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Was there Origenism before Origen?

idontlikenames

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This is a topic that's being discussed on another forum I visit.

Exactly how much of Apokastasis/Origenism was invented by Origen and how much of it did he receive from a "tradition" of some sort?

Was there Origenism before Origen?

Check out this article by Clement of Alexandria, which seems suggestive of Apokastasis--albeit in a round-about way.

http://www.ccel.org/ccel/schaff/anf02.vi.iii.i.viii.html
 

Stavro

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I am not a taker, but I wanted to inquire about the status of Apokastasis in the EO Church ? Is it a dogma like Purgatory in the RC church, or just a teaching believed by many (or few) , and I wanted to inquire about why Origin is also excommunicated by the EO ? For specific teachings ? I am not debating whether he was the author or not of such heresies alleged to him, for there is doubt, but these teachings exist.

Thanks in advance.
 

idontlikenames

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The specific teachings which were condemned at Constantinople 553 (so I'm told) are the ones implying pre-existent souls.  the doctine of Apokastasis (Universal salvation) are left open in the air.  It's certainly not dogma (neither is its opposite a pronounced dogma).

I hope that answers some questions.
 

Asteriktos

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idontlikenames

Was there Origenism before Origen?
Secular greek philosophy. It does seem that Clement of Alexandria believed something similar to Origen, which would make sense since they were both using Greek philosophy in their attempt to articulate Christian revelation, and there is obviously a strong tradition to "hold to that which has been handed to you" which they held to.


Stavro

Is it a dogma like Purgatory in the RC church, or just a teaching believed by many (or few) , and I wanted to inquire about why Origin is also excommunicated by the EO ? For specific teachings ?
Clement of Alexandria, Origen, and perhaps some other Alexandrians believed it. St. Gregory of Nyssa possibly believed it; he is the only Orthodox Father who I've heard brought up when it comes to this issue, and this teaching of his is "covered over" like Noah's nakedness.

The specific teachings which were condemned at Constantinople 553
Since Stavro seems unfamiliar with Orthodoxy's position on the matter, it might be beneficial to mention that it was an Ecumenical Council which condemned Origen.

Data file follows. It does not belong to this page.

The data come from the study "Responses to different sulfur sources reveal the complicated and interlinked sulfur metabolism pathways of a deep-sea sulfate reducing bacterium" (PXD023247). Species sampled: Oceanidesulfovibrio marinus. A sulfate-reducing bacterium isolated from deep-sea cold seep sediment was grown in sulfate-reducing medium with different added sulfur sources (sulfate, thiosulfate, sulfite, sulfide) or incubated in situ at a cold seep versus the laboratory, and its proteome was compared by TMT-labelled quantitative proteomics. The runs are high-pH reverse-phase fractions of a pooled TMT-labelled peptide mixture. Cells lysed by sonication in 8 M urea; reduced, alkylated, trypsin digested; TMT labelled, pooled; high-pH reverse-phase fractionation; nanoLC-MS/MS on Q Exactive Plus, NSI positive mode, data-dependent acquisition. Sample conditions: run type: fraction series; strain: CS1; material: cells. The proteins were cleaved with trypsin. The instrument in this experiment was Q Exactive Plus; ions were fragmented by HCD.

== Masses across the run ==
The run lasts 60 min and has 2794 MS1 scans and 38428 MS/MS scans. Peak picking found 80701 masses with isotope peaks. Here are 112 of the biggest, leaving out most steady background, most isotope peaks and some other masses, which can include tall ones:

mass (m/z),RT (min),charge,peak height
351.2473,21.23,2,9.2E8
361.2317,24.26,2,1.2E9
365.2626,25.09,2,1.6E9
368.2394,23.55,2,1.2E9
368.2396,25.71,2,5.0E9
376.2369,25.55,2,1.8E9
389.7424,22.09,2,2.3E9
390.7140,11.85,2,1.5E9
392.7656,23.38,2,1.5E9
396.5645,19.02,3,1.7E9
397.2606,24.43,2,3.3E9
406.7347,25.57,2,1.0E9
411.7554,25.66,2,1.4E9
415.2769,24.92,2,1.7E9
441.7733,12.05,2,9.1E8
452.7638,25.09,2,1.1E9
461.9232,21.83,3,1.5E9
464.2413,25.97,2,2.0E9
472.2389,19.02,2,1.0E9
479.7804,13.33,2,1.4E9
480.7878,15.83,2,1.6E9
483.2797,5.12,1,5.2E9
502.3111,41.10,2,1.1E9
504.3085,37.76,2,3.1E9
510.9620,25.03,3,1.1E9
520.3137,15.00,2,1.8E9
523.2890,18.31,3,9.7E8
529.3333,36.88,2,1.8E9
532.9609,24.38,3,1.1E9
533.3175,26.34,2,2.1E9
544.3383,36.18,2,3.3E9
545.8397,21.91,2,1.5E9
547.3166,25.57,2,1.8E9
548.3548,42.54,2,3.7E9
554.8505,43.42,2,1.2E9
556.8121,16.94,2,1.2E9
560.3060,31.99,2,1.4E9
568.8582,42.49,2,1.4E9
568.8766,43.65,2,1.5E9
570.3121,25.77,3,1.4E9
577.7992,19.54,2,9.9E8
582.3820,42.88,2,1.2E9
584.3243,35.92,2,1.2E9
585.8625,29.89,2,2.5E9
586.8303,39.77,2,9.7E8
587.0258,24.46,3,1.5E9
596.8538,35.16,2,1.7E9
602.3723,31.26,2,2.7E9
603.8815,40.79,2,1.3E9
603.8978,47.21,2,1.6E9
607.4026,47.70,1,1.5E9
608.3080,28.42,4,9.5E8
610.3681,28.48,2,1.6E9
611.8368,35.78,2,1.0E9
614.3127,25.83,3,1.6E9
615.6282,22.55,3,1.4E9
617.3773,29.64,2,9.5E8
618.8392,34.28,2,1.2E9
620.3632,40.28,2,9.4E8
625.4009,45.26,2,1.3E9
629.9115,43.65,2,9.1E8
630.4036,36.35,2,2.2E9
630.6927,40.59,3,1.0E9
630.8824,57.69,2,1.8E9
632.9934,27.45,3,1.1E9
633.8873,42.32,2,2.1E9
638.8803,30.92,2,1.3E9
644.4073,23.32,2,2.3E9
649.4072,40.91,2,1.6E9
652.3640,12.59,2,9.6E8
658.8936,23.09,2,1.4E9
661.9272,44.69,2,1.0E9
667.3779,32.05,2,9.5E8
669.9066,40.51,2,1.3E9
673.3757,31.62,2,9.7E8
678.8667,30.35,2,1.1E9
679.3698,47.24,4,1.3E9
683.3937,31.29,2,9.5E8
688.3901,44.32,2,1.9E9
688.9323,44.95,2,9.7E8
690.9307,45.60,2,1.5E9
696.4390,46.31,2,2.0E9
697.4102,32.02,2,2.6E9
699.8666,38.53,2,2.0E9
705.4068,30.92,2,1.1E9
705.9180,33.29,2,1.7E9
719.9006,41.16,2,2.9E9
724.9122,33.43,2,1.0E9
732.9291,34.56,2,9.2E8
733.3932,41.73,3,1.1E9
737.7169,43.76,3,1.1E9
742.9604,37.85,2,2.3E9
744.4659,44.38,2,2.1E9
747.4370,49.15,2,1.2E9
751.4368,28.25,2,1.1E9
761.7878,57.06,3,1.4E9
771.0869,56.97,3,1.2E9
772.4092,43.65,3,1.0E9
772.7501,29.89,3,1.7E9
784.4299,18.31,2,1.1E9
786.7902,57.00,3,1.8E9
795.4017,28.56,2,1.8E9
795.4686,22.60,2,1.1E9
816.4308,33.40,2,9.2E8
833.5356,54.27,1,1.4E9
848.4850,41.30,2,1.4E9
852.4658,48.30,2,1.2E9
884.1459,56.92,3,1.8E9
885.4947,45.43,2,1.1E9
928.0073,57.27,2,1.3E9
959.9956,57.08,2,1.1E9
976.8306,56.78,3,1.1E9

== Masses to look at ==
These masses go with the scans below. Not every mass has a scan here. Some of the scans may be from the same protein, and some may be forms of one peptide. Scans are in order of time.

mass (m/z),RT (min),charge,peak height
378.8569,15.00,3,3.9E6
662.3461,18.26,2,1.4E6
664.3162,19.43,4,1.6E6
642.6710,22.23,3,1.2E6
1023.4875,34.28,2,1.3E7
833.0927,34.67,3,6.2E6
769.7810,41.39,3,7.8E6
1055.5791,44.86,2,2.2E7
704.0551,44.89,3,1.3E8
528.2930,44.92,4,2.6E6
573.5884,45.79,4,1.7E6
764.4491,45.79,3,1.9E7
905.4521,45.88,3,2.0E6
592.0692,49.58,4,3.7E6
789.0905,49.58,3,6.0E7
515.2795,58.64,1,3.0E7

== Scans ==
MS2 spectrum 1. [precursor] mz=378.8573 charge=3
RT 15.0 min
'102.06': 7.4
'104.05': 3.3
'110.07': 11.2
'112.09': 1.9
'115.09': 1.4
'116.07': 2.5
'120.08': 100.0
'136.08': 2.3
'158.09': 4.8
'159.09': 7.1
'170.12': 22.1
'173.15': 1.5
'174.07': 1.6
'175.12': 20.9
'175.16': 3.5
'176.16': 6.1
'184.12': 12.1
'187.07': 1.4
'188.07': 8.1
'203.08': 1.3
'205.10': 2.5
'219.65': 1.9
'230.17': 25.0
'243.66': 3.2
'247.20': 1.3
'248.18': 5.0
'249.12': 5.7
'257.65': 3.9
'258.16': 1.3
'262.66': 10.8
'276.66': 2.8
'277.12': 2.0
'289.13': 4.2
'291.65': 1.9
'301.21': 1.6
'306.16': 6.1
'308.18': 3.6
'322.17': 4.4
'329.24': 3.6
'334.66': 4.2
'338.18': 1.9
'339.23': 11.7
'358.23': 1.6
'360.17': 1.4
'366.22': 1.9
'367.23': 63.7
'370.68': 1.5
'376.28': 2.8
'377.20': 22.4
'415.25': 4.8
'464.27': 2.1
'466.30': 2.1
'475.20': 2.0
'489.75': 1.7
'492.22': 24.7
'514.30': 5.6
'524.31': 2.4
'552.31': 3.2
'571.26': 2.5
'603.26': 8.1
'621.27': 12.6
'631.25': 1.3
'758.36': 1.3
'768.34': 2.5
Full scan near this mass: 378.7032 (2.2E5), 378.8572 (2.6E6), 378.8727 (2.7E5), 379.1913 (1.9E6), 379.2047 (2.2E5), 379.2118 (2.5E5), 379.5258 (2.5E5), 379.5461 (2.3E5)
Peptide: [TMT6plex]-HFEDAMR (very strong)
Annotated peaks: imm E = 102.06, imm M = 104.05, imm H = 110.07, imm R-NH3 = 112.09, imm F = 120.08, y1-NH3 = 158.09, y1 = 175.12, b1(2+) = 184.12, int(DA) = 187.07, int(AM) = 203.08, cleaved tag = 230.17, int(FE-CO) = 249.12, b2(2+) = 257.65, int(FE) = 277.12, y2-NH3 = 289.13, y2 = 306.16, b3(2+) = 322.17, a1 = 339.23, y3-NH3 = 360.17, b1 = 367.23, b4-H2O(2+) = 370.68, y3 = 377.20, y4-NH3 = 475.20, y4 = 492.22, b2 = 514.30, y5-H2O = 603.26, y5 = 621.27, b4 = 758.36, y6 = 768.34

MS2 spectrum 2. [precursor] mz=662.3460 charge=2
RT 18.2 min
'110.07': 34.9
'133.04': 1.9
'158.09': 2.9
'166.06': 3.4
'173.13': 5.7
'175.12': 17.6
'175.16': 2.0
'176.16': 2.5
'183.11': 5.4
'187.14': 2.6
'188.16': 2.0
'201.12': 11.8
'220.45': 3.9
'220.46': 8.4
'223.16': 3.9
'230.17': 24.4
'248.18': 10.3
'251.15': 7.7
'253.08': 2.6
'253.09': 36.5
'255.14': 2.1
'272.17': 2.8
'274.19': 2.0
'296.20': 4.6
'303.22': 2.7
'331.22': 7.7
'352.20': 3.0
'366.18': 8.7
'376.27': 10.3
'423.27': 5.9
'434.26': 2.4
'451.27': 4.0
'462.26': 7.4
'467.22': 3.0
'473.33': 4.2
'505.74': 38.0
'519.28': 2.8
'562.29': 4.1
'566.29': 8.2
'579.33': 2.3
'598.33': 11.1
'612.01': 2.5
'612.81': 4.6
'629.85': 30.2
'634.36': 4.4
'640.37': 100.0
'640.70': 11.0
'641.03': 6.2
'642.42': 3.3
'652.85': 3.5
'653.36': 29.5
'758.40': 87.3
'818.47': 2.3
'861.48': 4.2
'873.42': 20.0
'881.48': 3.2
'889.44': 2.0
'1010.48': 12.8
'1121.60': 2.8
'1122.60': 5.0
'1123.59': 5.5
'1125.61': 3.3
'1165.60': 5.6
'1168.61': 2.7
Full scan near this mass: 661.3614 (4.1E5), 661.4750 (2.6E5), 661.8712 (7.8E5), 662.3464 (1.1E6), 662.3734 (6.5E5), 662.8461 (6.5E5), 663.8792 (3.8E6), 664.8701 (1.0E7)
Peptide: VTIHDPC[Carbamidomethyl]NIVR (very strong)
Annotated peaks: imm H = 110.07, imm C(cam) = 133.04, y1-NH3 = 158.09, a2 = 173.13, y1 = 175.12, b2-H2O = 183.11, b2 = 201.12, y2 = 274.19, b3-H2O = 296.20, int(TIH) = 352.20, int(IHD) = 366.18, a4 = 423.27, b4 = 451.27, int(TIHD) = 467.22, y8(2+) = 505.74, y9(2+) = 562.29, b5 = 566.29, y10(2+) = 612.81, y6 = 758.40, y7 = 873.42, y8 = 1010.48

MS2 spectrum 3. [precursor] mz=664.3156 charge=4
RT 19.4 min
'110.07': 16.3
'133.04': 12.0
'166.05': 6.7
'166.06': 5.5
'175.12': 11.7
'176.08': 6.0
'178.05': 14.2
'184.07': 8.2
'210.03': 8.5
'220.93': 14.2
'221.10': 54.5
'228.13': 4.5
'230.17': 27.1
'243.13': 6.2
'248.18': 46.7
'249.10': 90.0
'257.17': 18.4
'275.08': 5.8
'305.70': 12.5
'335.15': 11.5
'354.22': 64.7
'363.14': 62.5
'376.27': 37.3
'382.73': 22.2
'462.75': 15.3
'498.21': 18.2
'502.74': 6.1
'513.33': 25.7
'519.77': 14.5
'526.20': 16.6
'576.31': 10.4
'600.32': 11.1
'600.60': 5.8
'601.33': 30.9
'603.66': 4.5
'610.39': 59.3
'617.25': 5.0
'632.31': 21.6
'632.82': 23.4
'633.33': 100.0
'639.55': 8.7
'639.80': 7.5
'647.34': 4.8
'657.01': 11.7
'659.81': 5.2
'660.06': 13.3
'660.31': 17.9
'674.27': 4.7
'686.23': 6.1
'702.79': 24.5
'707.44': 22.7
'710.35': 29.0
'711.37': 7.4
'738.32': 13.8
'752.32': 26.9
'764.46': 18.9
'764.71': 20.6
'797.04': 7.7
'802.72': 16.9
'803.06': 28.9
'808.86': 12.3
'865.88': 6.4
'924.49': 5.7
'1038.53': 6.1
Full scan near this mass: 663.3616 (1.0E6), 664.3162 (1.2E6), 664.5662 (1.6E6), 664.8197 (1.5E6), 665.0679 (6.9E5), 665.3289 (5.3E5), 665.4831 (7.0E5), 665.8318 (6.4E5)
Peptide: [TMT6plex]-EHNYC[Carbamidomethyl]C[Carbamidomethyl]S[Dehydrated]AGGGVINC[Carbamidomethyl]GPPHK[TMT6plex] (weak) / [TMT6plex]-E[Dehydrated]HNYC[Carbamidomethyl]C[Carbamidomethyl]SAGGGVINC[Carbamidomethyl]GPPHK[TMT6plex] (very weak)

Mor Ephrem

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Dear Justin,

I could just as easily say Stavro is Orthodox, and so no Ecumenical Council has condemned Origen since there were none after 431.  :p  If we only accept three, and if we haven't condemned Origen, then Origen is not condemned from our perspective by any such council, even if we may not accept certain of his teachings ("covering up even more nakedness" than with St. Gregory).  You disagree, since you accept seven councils.  We're coming at the question from two different circumstances.  Stavro didn't express any doubt about Orthodoxy, he wanted to know about why your Church condemned him and for what.  Forgive me, but you don't seem to have contributed much yet to our understanding of your history regarding this in your last post.  I look forward to more in-depth comments from you on why EOxy condemned Origen posthumously.         
 

Asteriktos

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Regarding the Ecumenical Council, I only meant to clarify the comment that Origen was condemned by "Constantinople 553 (so I'm told)". Regarding the question of why he was condemned, I thought that question had already been answered by idontlikenames. I find much of what Origen wrote extremely insightful, and full of the "savor of Orthodoxy" as Seraphim Rose called it; I saw no reason to go into further detail as to the bad parts of his theology. Nor do I think myself capable of discussing those issue in detail even if I did want to. Besides, I thought we were discussing the origins of Origenism, not the fruit that came from Origenism after he died (again, I only brought it up to clarify, since Stavro asked what Orthodoxy's position was. According to St. Mark of Ephesus, it was not simply to condemn Origen, but to also adopt the opposite belief as true [call it dogmatic if you like]. But now I am getting off course, in more ways than one).
 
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